One of the most discussed parts of an autonomous car is its suite of sensors. There's a lot more to keeping a driverless car on the road than its actual hardware, though. They need maps.

Today's "meter-resolution" maps are dandy for GPS, but the resolution will need to be wildly improved for driverless cars, Wired writes in a great read on the need for HD mapping. Autonomous cars will need to know where curbs are in relation to the vehicle and that it needs to be accurate down to just a couple centimeters, or barely an inch. "If you just have a bunch of sensors on the car that detect things in real time and no a priori information about what exists, the problem becomes a lot harder," John Ristevski, head of reality capture for Nokia's mapping outfit, Here, told Wired. "The maps are essential."

To develop these maps, Nokia isn't relying just on the typical aerial and satellite shots. It's also drawing anonymized "probe data" from the GPS systems used in the fleet vehicles of shipping and trucking companies, which is good for 100 billion data points per month. The Finnish company's biggest asset, though, are a fleet of some 200 vehicles fitted with GPS, cameras and Lidar systems.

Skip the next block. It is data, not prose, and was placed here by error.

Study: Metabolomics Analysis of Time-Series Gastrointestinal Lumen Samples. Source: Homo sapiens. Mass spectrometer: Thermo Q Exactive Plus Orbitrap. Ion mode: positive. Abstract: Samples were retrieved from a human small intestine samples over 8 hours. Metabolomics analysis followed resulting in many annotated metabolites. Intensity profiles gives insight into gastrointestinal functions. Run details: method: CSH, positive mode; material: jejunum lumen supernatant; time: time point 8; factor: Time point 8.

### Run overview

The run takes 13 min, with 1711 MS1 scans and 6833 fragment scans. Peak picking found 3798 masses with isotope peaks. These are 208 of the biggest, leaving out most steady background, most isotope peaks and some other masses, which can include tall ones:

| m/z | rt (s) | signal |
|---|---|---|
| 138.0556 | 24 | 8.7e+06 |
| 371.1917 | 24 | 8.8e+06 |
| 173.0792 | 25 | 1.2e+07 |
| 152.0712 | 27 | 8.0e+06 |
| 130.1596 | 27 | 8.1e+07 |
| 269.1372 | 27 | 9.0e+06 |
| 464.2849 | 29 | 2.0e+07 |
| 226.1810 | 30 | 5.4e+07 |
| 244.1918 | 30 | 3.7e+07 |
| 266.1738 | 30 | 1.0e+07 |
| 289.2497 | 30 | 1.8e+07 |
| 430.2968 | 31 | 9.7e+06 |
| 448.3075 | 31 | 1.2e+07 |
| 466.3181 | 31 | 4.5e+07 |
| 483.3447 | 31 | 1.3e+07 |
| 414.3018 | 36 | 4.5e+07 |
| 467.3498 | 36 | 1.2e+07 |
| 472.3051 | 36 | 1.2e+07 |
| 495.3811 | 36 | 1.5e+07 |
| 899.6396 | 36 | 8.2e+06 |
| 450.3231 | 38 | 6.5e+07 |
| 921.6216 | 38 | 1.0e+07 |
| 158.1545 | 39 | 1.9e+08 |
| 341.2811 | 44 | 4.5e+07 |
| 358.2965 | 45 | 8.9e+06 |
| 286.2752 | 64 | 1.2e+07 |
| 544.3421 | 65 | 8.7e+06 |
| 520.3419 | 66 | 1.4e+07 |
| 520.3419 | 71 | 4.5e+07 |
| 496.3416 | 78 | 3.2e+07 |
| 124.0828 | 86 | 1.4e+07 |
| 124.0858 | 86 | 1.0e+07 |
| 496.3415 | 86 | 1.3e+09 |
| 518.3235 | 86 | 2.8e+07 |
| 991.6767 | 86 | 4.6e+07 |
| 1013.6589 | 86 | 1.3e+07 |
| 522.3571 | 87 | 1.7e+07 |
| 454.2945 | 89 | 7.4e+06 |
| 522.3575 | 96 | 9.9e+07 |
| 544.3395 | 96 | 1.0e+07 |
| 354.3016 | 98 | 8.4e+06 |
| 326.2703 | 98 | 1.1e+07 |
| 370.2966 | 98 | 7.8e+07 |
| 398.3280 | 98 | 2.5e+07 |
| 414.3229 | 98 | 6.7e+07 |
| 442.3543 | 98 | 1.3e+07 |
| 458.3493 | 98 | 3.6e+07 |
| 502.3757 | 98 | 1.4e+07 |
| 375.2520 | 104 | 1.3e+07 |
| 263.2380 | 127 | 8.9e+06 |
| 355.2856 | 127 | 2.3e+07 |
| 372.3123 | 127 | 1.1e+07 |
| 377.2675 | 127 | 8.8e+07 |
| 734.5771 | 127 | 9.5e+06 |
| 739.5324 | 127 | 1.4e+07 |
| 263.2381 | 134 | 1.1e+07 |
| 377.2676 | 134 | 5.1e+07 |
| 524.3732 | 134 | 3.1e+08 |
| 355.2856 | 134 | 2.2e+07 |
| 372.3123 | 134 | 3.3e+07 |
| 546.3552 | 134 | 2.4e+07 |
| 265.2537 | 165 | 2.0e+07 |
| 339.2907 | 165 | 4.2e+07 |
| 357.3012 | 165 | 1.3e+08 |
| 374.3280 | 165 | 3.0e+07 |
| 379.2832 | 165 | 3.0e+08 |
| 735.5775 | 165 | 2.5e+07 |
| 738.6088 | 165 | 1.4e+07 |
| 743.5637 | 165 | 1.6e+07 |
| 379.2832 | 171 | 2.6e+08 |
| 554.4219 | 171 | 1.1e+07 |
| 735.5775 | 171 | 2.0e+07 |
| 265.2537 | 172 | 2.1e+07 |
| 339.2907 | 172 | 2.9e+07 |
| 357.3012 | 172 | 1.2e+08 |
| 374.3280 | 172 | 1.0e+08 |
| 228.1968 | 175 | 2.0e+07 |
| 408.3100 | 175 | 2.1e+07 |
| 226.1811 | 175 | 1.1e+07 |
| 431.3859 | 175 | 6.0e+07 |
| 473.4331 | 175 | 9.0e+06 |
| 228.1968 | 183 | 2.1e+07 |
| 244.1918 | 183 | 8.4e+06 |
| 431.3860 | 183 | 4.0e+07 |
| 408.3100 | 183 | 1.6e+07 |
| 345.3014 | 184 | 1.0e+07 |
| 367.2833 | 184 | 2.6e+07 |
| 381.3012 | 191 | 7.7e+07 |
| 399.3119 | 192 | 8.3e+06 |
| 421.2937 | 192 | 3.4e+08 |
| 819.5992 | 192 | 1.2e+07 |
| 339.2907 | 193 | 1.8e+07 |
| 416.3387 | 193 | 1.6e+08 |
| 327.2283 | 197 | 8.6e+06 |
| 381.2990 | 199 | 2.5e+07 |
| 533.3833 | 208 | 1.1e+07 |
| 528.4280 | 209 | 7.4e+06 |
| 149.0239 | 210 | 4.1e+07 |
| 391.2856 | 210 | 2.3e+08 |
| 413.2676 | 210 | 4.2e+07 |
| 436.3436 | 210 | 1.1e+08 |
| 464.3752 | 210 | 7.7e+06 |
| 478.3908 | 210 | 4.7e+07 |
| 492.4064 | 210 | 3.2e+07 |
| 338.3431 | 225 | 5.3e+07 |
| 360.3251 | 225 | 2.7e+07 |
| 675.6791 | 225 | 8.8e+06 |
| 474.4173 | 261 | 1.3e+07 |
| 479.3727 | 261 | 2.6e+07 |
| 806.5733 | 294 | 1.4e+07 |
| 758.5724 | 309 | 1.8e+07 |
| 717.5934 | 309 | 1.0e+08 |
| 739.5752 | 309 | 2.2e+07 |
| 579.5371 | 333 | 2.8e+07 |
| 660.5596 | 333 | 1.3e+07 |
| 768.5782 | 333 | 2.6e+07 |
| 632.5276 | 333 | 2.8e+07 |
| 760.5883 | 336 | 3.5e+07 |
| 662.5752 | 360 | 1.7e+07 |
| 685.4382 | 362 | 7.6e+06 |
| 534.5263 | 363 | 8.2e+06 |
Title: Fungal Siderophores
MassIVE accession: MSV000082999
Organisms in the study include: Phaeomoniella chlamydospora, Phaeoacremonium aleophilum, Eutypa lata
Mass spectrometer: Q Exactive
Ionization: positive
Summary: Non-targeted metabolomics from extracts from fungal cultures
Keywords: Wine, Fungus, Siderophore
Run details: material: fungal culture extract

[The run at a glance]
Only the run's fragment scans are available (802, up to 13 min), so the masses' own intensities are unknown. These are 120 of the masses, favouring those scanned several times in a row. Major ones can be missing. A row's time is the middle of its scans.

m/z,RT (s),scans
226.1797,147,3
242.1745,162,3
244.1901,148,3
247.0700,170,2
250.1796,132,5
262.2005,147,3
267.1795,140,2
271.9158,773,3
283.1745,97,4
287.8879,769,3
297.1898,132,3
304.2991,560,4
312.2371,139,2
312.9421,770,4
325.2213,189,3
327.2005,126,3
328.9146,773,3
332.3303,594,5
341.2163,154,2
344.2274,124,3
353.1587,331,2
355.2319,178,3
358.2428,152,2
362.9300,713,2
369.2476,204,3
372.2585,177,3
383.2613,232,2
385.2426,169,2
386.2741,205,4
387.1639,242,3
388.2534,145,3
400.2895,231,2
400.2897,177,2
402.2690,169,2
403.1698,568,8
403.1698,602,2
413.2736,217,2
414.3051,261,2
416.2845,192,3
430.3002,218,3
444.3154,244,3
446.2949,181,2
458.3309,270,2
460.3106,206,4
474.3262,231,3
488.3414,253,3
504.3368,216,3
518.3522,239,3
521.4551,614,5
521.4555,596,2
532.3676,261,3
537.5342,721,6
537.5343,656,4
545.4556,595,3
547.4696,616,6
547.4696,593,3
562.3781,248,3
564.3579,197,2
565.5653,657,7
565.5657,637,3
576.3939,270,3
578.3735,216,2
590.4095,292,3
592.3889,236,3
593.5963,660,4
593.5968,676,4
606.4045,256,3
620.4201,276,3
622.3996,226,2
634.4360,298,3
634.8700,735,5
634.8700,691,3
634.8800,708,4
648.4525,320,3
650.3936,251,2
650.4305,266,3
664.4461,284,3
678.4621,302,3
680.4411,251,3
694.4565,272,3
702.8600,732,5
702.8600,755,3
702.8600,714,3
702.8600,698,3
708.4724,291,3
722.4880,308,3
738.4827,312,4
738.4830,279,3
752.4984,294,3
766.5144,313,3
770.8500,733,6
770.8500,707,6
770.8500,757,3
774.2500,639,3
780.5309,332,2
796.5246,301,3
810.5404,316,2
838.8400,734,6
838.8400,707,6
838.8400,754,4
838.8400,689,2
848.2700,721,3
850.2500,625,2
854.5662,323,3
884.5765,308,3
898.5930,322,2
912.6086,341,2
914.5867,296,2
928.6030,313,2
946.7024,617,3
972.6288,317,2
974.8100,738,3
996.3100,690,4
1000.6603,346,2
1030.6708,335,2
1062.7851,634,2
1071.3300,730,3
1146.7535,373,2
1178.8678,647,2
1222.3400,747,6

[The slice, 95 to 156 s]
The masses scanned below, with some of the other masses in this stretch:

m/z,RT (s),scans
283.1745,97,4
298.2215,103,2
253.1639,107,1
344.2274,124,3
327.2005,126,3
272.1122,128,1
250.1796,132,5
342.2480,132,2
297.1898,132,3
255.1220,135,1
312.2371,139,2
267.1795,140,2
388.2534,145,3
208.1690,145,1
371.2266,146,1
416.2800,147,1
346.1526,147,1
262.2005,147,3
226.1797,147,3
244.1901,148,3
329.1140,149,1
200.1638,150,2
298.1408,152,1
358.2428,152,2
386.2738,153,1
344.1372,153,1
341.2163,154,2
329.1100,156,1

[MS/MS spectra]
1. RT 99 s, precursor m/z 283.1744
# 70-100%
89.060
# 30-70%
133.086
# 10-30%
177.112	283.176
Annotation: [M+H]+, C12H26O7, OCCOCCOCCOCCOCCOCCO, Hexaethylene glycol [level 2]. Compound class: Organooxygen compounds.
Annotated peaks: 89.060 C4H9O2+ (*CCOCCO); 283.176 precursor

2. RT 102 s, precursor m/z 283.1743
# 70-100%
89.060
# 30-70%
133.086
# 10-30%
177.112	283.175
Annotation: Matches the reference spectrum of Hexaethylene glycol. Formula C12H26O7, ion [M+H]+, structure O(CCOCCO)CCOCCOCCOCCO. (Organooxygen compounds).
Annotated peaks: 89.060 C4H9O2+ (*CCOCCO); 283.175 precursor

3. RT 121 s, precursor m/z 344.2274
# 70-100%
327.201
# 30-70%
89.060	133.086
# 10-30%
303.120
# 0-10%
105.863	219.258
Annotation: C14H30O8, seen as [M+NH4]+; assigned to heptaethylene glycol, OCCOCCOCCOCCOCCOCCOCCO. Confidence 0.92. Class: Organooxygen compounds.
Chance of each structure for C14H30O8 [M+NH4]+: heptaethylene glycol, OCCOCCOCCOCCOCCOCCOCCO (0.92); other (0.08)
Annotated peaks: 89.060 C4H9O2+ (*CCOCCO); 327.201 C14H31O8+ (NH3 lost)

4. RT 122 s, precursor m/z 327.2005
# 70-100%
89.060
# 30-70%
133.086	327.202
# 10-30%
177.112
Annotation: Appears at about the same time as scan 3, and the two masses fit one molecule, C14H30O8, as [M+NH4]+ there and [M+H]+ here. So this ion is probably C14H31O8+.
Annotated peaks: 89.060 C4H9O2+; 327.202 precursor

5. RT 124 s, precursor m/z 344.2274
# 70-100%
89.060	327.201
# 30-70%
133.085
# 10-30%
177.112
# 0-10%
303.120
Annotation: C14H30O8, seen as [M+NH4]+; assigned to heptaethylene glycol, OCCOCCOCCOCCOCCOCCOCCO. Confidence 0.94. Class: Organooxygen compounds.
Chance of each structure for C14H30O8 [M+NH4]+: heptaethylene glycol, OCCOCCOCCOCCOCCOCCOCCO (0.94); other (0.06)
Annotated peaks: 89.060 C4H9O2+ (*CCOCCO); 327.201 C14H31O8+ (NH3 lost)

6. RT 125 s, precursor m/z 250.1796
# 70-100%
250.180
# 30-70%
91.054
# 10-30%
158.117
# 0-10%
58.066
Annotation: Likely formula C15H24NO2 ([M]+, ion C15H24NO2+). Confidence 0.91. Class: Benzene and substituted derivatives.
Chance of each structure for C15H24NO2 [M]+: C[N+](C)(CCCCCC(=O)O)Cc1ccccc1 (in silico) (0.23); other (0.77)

Those vehicles are responsible for the most detailed mapping data, and according to Wired, have covered 1.2 million miles in 30 different countries over the past 15 months. They use 32 different beams that collect 700,000 data points per second and can scan 10 to 15 stories above ground level. The Lidar lasers even record street signs, which according to Wired, stand out because of their reflective finish. Beyond that, sensors record yaw, pitch and roll to record the exact shape of the road service.

While we can certainly understand the need for these so-called HD maps, after reading through Wired's feature, we're left wondering one big thing: how long will it actually take to develop these maps of everything, and how will that impact the future of the autonomous car? Have your say down in Comments.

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